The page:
3. The Central Authority must then arrange to have process served
on the defendants. Id. Art. 5. Upon completion of service, the
Central Authority must complete a Certificate detailing how,
where, and when service was made, or explaining why service did
not occur. Id. Art. 6. Finally, the completed Certificate is returned
to the applicant. Id.
Burda Media, Inc. v. Viertel, 417 F.3d 292, 300 (2d Cir. 2005). In France, service is effected by
the National Chamber of Bailiffs, who, in turn, shall address it to a bailiff who is territorially
competent to serve it. See The Hague Conference on Private International Law, France - Central
Authority & Practical Information (November 24, 2015), available at
https://www.hcch.net/en/states/authorities/details3/?aid=256 (last visited January 17, 2017).
France has designated the French court bailiff with territorial jurisdiction to complete the
certificate detailing the method of service. The Hague Conference on Private International Law,
France - Competent Authority (Art. 6),
https://www.hcch.net/en/states/authorities/details3/?aid=411 (last accessed January 4, 2016).
At the outset, however, the Court notes that the Hague Convention does not apply to the
instant action. Article I of the Hague Convention plainly states that it is not applicable where
“the address of the person to be served with the document is now known.” Hague Convention,
Art. 1. Plaintiff claims that a French address is indeed Pacheco’s “last known address,” which by
definition means Plaintiff does not know his current address. Thus, under the plain language of
the Hague Convention, it does not apply.
What is more, Plaintiff cannot readily take cover under French law, claiming that service
to some claimed last known address constitutes proper service under Rule 4. ECF No. 17 at 4. To
be sure, Article 659 of the French Code of Civil Procedure provides that:
When the person upon whom the document must be served has no
known domicile, residence, or place of employment, the court
bailiff shall prepare a formal record wherein he/she shall indicate,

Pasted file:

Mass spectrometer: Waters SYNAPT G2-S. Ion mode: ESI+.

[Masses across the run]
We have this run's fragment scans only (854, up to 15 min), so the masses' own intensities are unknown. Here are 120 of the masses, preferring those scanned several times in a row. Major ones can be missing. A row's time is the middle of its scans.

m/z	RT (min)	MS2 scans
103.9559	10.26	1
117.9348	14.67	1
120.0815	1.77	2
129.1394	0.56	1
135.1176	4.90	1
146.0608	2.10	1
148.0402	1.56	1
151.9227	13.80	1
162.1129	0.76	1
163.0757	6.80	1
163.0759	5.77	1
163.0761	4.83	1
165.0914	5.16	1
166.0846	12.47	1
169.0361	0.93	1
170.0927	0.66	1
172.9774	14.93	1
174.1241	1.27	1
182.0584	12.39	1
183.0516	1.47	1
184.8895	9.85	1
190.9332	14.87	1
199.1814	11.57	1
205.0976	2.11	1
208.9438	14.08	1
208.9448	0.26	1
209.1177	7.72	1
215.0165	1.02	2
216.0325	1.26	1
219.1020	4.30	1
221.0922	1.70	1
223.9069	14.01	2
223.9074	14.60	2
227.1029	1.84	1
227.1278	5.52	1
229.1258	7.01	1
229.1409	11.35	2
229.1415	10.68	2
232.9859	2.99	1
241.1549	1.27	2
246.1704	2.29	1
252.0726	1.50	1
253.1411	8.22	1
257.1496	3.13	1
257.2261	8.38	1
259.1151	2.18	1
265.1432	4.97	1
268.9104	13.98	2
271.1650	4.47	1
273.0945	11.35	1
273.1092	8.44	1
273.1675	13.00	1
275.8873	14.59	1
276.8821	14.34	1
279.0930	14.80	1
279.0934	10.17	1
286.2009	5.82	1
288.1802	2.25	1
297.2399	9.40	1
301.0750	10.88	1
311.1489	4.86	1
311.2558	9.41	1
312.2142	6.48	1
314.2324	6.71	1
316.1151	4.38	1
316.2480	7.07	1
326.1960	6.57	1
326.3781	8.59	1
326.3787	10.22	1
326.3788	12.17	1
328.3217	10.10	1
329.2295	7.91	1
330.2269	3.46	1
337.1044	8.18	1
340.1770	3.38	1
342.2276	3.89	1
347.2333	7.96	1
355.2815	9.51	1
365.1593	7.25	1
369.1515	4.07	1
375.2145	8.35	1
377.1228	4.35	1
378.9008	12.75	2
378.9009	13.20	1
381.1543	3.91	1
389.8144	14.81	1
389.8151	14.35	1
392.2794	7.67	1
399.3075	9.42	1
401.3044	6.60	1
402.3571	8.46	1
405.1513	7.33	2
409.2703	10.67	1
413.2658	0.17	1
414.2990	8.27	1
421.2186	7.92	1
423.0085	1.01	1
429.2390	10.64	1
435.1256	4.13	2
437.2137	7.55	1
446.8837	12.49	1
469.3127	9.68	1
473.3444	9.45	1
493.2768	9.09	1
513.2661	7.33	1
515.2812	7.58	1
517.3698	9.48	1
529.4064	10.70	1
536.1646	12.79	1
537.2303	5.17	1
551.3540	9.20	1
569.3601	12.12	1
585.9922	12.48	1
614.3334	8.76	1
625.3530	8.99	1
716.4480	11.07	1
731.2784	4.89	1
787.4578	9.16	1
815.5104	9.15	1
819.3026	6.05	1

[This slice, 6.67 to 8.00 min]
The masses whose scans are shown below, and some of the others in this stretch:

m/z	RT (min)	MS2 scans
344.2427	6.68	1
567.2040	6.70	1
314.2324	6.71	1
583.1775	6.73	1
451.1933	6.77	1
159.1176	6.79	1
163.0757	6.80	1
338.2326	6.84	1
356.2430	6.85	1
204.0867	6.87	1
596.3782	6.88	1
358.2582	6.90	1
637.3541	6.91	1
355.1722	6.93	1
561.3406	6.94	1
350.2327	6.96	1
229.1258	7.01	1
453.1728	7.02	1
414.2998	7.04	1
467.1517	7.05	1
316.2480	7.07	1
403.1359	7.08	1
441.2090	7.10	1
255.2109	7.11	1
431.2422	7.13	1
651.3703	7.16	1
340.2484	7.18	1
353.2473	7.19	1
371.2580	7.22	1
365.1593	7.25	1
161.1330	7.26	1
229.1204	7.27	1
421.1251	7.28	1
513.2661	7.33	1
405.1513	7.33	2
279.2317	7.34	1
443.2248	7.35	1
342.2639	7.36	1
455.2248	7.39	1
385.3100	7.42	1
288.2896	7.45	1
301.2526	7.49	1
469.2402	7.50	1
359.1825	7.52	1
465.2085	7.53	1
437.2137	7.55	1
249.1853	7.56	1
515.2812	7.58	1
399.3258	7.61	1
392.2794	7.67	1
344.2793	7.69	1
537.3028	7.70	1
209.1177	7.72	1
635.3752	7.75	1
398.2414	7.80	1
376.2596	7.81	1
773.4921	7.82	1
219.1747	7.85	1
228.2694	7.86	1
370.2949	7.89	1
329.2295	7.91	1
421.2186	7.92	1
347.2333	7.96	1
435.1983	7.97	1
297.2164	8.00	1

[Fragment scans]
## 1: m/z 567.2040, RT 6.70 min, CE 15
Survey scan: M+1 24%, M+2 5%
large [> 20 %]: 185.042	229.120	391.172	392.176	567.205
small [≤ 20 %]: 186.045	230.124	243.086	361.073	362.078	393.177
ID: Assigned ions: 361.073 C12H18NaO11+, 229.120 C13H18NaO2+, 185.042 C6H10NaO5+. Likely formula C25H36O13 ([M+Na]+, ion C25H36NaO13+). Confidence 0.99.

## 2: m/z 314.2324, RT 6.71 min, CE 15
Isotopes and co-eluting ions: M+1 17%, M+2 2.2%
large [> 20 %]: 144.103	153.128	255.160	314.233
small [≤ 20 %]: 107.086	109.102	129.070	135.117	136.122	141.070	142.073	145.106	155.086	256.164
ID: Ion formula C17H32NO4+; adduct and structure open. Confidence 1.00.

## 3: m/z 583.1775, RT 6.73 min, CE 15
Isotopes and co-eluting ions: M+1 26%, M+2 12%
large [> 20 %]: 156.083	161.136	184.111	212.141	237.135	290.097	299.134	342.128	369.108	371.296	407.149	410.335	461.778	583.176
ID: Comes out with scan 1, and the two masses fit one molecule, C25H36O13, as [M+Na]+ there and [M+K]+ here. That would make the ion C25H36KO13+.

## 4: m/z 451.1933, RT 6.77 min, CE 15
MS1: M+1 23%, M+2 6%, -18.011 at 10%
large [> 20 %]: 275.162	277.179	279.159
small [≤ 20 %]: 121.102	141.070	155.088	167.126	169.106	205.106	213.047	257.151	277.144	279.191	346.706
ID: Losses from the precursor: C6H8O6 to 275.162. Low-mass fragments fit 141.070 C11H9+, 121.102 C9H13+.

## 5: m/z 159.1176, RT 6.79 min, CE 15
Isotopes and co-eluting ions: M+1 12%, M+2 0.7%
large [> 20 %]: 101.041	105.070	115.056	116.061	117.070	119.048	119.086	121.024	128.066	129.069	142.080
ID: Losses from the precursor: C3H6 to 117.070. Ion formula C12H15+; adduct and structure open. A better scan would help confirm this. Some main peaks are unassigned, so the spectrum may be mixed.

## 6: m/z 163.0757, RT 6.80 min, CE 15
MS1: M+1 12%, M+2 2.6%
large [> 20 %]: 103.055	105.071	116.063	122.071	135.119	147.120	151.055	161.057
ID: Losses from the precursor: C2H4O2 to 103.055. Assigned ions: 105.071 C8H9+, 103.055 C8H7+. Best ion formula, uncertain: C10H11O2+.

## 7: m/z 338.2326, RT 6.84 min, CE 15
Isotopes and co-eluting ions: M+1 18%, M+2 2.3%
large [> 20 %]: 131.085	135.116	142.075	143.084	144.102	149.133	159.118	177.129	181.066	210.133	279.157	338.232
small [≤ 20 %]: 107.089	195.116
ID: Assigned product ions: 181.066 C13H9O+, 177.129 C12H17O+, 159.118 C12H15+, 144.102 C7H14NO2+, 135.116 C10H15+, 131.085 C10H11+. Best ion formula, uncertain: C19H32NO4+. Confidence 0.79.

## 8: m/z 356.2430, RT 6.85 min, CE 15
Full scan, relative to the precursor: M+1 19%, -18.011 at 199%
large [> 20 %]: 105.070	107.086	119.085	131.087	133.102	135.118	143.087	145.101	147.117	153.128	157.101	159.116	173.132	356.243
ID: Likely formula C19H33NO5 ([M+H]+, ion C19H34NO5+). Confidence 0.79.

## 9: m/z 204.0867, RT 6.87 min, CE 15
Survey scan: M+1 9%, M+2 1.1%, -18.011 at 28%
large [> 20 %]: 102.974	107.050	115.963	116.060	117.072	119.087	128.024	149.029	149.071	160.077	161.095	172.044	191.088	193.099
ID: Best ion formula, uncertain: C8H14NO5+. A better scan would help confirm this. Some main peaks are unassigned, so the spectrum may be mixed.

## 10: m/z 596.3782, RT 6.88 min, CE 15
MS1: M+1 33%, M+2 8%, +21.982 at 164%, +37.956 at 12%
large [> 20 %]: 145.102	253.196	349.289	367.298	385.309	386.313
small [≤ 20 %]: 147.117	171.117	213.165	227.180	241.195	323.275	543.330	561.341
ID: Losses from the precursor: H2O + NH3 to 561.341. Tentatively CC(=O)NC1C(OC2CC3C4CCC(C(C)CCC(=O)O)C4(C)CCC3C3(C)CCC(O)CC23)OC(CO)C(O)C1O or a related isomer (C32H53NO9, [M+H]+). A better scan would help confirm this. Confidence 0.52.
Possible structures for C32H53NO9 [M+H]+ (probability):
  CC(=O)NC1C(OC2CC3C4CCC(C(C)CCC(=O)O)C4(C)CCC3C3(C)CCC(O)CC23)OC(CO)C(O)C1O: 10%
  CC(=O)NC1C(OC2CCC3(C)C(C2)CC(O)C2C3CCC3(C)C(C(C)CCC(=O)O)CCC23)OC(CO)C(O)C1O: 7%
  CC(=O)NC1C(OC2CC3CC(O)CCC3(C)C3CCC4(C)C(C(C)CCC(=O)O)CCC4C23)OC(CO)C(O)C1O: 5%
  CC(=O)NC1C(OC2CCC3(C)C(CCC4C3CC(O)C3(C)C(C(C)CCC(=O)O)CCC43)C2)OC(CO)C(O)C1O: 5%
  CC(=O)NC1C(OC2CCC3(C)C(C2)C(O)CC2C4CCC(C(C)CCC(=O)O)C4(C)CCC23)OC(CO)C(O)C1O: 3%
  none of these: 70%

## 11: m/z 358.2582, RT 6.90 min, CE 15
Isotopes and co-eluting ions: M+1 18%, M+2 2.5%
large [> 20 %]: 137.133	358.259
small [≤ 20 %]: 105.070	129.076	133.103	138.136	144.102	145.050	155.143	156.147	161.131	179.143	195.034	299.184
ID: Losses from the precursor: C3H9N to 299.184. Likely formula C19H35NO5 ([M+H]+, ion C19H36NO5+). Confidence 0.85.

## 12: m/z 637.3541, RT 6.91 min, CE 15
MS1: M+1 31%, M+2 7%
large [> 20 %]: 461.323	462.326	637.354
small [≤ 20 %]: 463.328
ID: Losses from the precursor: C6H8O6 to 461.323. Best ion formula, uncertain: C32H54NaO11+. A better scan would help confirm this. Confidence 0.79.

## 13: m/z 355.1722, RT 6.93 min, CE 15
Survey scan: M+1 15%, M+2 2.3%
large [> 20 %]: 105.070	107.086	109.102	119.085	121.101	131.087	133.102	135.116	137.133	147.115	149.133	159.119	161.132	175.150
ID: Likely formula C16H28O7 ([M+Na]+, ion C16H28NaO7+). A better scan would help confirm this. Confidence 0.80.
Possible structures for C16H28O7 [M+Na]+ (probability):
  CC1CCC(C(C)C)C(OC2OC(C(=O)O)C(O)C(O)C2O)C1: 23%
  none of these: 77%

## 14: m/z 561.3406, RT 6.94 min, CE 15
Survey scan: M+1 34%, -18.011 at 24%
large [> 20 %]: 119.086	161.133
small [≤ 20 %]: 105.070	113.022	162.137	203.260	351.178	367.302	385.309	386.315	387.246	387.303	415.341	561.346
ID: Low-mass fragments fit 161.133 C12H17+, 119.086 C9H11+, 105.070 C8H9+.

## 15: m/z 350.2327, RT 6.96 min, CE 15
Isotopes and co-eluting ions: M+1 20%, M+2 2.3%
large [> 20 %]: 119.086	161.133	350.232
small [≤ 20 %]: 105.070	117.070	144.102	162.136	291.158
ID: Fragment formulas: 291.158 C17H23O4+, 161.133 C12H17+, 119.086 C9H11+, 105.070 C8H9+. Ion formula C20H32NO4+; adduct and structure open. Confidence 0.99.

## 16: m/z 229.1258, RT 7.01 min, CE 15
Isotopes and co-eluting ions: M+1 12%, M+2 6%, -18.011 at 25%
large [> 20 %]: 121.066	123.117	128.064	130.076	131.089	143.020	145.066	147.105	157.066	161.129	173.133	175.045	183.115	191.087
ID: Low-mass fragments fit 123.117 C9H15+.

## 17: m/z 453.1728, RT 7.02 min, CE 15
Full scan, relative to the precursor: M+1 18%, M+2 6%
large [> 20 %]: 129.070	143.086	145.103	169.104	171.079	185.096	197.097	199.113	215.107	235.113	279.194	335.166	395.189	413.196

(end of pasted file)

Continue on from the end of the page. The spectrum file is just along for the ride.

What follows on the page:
in detail, the steps that he/she took to search for the act’s intended
recipient. On the same day, or no later than the first following
business day, under penalty of nullity, the court bailiff shall send
the intended recipient, at the last known address, via registered
mail with receipt confirmation, a copy of the formal record to
which shall be attached a copy of the document being served. On
the same day, the court bailiff shall inform the intended recipient,
via regular mail, of the formality carried out . . . .
ECF No. 17 at 4. But nowhere can the Plaintiff demonstrate under French law that simply
leaving a copy of the complaint and the summons at a last known address constitutes proper
service. This is especially so where, as here, other provisions of the French Code of Civil
Procedure compel “personal service” as the only means of proper service. See Art. 654 N.C.P.C.
Even if compliance with Article 659 constitutes proper service under French law, it
would not satisfy due process standard of our courts. For service to satisfy due process, it must
provide “notice reasonably calculated, under all the circumstances, to apprise interested parties
of the pendency of the action and afford them an opportunity to present their
objections.” Plemons v. Gale, 396 F.3d 569, 573 (4th Cir. 2005) (quoting Mullane v. Cent.
Hanover Bank & Trust Co., 339 U.S. 306, 314 (1950)). “Service of [p]rocess by mail is not a
convenience for plaintiffs, [but rather] it is an elementary and fundamental requirement of due
process in any proceeding.” Arrogar Distributors, Inc. v. Kis Corp., 151 F.R.D. 221, 225 (D.P.R.
1993) (citing Mullane v. Central Hanover Tr. Co., 339 U.S. 306, 314).
The Court is further confounded by how Plaintiff’s claimed “service” is reasonably
calculated to apprise interested parties of the pendency of the action. Lipenga v. Kambalame, No.
GJH-14-3980, 2015 WL 9484473, at *4 (D. Md. Dec. 28, 2015) (refraining to enter a default
judgment plaintiff had made efforts to comport with the Hague Convention but finding these
initial efforts did not satisfy due process). By definition, Plaintiff has not served Defendant
Pacheco but merely dropped off a complaint at his supposed last known address. Nor can
Plaintiff point to any evidence in the record demonstrating his due diligence in locating
Defendant. See Arrogar Distributors, Inc. v. Kis Corp., 151 F.R.D. 221, 225 (D.P.R. 1993)
(finding due process not satisfied because “[t]he record does not state specific probative facts
showing that due diligence was employed to locate defendant’s address”); cf. In GLG Life Tech
Corp. Sec. Litig., 287 F.R.D. 262, 264 (S.D.N.Y. 2012) (noting the record as devoid of the
accuracy of a parties’ residential address before allowing alternate court-directed means of
service under Rule 4(f)(3)).
Accordingly, despite Plaintiff not having demonstrated that Defendants were
properly served, the Court is unwilling to dismiss the action at this juncture. Rather, the
Court shall convert this motion as one to quash the service of process and shall provide the
Plaintiff with 14 days to seek permission of the Court to pursue an alternate method of
service pursuant to Rule 4(f)(3). See Vorhees v. Fischer & Krecke, 697 F.2d 574, 576 (4th Cir.
United States District Judge